Adoption support reform has been on the government agenda for a number of years, since the implementation of the Adoption and Children Act, 2002, the process and regulation of adoption has altered enormously. The central tenets of the Adoption and Children Act, 2002 aimed.
- encourage practitioners to focus on planning and permanence for looked after children
- increase the number of children adopted, or otherwise placed permanently from care
- reduce delays in relevant social work and court processes
- improve adoption services for all key participants- children, birth parents and prospective adopters and
- put the rights and needs of the child at the centre of the process (cited in Thomas, 2013)
This research seeks to identify where the voices of those directly and indelibly effected by these decisions are. As stated in Thomas, 2013, studies carried out as part of the Adoption Research Initiative (ARI) a precursor to the current reforms, were limited by their lack of inclusion of the voices of those effected by adoption. Children and young peoples perspectives were almost entirely absent from the work, with the majority of participant representation coming from ‘adults involved in adoption’- note: not adopted adults (p.14)
This study aims to capture the voices and experiences of those traditionally omitted from adoption research literature. The people who have grown up adopted, either from experience in care or through relinquishment. How has adoption shaped people? What support have adult adoptees received or would they have found helpful if it had been available? What is the lived experience of adoption?
Adoption research tends to fall into three broad categories: identifying common factors and ‘issues’ in adoption, adoption as a comparative measure, for example twin studies where one twin is adopted into a different family (nature/nurture research) and experiences within the ‘adoption triad’ (adopted person, birth mother, adoptive parents).
Verrier (1993) in her seminal work ‘The Primal Wound’ almost exclusively used the perspective of the adopted person to illustrate the titular experience of profound loss reported both anecdotally and as part of her MA research thesis on the experience of adopted participants. Although the voice of the adopted person can be found in anthologies, creative writing compendiums and memoir, there is very limited inclusion in academic research.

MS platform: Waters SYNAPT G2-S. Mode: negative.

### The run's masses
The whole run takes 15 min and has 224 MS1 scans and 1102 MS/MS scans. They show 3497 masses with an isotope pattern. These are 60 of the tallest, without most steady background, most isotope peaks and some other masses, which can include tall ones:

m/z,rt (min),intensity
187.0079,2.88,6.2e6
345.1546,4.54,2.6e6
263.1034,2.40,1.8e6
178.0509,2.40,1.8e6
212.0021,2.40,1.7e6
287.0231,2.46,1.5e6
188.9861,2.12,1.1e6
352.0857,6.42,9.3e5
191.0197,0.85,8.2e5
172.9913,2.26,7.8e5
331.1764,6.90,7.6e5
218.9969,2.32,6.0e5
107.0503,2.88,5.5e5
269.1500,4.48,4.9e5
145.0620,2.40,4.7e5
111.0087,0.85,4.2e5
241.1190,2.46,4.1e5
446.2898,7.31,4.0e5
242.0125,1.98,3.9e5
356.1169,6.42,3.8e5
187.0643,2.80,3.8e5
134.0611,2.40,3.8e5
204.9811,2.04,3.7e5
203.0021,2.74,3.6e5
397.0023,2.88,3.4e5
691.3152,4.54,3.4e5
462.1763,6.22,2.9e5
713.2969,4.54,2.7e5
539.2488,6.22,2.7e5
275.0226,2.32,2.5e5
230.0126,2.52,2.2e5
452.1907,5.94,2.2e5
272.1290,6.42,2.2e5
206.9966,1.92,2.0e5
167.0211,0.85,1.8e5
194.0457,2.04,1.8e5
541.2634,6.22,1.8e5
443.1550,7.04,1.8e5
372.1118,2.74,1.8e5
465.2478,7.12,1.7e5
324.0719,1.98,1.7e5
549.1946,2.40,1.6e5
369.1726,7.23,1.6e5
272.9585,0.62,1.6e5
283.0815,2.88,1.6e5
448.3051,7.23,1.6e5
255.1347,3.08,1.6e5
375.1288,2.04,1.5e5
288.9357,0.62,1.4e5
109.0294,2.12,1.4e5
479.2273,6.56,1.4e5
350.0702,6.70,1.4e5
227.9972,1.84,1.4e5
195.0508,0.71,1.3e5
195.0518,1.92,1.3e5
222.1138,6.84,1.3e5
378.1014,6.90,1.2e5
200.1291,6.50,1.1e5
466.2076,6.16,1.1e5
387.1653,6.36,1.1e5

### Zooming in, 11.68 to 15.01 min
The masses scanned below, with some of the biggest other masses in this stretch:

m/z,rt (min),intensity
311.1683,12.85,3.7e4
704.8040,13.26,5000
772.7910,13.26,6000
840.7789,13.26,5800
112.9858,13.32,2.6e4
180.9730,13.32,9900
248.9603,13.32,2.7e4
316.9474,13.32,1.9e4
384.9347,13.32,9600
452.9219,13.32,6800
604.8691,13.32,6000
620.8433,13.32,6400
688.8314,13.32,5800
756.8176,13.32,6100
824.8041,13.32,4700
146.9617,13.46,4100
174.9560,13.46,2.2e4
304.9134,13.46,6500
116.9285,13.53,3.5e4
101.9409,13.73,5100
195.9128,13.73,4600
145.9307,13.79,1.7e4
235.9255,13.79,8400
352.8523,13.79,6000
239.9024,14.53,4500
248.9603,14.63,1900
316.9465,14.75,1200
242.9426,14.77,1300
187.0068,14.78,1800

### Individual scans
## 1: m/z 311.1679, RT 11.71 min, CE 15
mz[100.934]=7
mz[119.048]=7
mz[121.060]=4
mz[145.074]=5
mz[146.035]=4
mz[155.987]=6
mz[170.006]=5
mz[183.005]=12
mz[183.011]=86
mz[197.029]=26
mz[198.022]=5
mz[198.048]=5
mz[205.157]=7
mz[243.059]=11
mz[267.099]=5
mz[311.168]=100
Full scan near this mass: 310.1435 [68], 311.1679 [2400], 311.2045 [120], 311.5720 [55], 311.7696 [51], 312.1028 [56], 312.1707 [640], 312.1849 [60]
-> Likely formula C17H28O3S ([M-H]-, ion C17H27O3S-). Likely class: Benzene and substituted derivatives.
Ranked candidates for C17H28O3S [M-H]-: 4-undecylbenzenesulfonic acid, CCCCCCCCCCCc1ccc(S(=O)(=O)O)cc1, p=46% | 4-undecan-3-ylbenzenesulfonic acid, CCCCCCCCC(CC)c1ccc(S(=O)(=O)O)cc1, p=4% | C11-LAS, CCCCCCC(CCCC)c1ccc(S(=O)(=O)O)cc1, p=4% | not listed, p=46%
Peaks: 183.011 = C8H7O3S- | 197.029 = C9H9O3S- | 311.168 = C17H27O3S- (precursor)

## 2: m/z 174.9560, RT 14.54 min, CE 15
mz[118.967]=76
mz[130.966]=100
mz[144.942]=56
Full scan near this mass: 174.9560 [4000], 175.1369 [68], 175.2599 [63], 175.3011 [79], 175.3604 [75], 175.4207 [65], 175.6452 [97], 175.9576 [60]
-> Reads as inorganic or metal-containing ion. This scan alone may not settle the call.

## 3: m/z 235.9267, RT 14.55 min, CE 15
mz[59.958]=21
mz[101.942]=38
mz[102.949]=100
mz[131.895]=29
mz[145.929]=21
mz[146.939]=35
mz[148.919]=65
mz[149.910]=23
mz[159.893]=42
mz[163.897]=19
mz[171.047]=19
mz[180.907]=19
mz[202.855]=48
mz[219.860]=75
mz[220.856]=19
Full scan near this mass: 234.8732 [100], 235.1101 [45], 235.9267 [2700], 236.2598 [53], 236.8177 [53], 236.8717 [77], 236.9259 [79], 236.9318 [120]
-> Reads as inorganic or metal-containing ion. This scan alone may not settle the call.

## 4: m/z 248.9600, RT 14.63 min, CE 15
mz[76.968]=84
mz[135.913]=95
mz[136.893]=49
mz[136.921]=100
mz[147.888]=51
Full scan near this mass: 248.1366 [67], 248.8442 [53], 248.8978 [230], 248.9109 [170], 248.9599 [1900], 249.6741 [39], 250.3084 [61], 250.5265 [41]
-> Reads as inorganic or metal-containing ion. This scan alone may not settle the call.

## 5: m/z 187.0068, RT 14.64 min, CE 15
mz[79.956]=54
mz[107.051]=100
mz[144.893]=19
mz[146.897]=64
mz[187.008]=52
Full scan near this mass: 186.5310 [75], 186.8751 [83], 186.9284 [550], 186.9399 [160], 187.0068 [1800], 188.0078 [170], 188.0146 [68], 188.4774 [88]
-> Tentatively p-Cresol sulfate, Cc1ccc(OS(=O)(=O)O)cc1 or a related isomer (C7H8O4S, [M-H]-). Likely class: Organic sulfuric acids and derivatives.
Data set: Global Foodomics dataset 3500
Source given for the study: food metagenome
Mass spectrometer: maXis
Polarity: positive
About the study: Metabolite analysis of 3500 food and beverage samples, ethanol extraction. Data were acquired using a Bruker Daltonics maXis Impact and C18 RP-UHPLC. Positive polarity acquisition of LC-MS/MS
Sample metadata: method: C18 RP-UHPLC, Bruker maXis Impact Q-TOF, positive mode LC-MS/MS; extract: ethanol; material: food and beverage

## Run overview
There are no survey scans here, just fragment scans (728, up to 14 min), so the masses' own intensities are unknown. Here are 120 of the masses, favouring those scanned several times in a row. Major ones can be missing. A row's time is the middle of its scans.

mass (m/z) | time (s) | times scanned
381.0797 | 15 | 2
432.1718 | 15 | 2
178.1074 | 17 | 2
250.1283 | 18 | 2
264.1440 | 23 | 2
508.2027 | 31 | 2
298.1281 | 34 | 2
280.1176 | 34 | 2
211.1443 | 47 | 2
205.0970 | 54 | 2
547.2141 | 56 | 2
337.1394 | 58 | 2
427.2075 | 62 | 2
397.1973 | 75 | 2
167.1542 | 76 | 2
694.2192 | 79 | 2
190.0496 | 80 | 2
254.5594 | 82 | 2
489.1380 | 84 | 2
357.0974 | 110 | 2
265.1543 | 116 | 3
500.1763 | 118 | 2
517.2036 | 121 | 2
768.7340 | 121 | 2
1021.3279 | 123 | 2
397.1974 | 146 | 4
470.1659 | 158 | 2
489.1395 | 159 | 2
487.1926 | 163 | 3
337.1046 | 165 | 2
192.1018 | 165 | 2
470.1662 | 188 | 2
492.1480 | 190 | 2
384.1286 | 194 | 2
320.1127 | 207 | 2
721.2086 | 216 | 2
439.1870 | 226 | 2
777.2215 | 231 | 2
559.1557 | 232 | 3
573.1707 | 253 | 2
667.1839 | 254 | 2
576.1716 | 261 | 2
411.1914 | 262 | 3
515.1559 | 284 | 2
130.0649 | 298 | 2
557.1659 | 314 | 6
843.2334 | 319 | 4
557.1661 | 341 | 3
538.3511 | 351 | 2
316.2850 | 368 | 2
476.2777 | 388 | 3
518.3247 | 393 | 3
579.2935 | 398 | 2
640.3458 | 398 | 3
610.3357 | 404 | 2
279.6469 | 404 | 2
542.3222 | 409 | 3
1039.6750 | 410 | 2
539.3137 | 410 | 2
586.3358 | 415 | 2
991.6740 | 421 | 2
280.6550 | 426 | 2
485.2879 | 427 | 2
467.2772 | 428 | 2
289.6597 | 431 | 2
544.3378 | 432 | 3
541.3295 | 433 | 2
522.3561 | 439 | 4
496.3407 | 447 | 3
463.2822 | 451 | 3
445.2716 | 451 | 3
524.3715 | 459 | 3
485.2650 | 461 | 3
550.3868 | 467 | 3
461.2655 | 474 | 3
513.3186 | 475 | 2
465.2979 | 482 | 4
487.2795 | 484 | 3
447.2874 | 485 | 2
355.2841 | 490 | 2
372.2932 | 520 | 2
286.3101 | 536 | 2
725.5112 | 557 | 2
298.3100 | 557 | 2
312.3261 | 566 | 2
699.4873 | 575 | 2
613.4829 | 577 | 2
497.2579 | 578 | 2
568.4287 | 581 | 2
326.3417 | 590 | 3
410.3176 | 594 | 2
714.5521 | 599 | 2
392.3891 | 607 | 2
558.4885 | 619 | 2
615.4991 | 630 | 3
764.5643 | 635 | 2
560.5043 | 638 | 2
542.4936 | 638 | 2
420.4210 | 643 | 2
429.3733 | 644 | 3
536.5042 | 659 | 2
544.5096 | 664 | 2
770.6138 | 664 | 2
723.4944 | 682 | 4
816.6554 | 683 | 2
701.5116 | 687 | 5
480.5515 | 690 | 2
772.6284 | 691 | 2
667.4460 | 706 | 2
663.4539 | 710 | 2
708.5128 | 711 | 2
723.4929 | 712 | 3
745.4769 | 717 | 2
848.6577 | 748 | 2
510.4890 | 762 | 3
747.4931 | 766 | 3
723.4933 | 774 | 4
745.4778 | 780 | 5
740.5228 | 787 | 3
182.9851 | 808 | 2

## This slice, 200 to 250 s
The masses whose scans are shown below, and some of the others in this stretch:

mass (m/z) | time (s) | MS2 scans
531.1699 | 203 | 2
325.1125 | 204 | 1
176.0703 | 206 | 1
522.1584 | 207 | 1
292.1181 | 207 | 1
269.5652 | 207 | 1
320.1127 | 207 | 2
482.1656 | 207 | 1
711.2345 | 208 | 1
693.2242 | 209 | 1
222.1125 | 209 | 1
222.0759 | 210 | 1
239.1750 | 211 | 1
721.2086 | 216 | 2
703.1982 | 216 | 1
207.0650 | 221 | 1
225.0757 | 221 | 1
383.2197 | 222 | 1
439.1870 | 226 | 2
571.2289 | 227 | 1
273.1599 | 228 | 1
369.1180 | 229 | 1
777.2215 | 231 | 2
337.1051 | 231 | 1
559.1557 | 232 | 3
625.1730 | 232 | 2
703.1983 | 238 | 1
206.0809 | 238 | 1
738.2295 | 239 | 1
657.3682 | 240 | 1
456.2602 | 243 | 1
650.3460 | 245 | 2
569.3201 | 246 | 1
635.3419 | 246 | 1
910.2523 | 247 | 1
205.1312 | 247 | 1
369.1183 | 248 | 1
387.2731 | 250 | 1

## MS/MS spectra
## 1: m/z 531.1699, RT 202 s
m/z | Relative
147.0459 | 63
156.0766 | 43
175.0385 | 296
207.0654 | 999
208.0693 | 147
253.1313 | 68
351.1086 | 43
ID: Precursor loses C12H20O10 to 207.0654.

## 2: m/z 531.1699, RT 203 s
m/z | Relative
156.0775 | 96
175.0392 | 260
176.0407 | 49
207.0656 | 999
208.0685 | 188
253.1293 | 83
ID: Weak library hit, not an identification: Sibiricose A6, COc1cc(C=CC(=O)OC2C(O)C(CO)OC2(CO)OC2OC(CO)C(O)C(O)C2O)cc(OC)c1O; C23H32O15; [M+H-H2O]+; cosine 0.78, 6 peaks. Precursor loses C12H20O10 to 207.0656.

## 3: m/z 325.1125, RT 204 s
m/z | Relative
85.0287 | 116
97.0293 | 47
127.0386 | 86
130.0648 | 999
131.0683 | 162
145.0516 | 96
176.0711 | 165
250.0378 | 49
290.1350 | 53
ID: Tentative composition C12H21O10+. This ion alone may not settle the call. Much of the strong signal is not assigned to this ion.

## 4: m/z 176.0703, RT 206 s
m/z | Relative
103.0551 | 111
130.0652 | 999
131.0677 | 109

Much adoption research has focussed on the experience of a) adoptive parents, b) birth mothers and c) the search and reunion process involving all three members of the ‘triad’. (see, Howe & Feast, 2012, Aumend & Barrett, 1984, Trinder, Feast & Howe, 2004, BAAF reading list 2014 to name a few) Research capturing the lived experience of adoption, staying close to the frame of reference of the participants through the use of phenomenological enquiry, is so limited as to be imperceptible.
What are you being asked to do? I am looking to speak to people (currently 18+ as awaiting ethical approval) with lived experience of adoption. The interviews will take place either face to face or via Skype and will last up to an hour. The interview will be semi structured but non- directive insofar as I will not ‘steer’ you towards a pre- conceived answer once I have asked the question. This research is not about making rigid statements about whether adoption is ‘good’ or ‘bad’ it is about capturing individual experience and honouring the voice of adoptees.
For further information- please contact Liz at firstname.lastname@example.org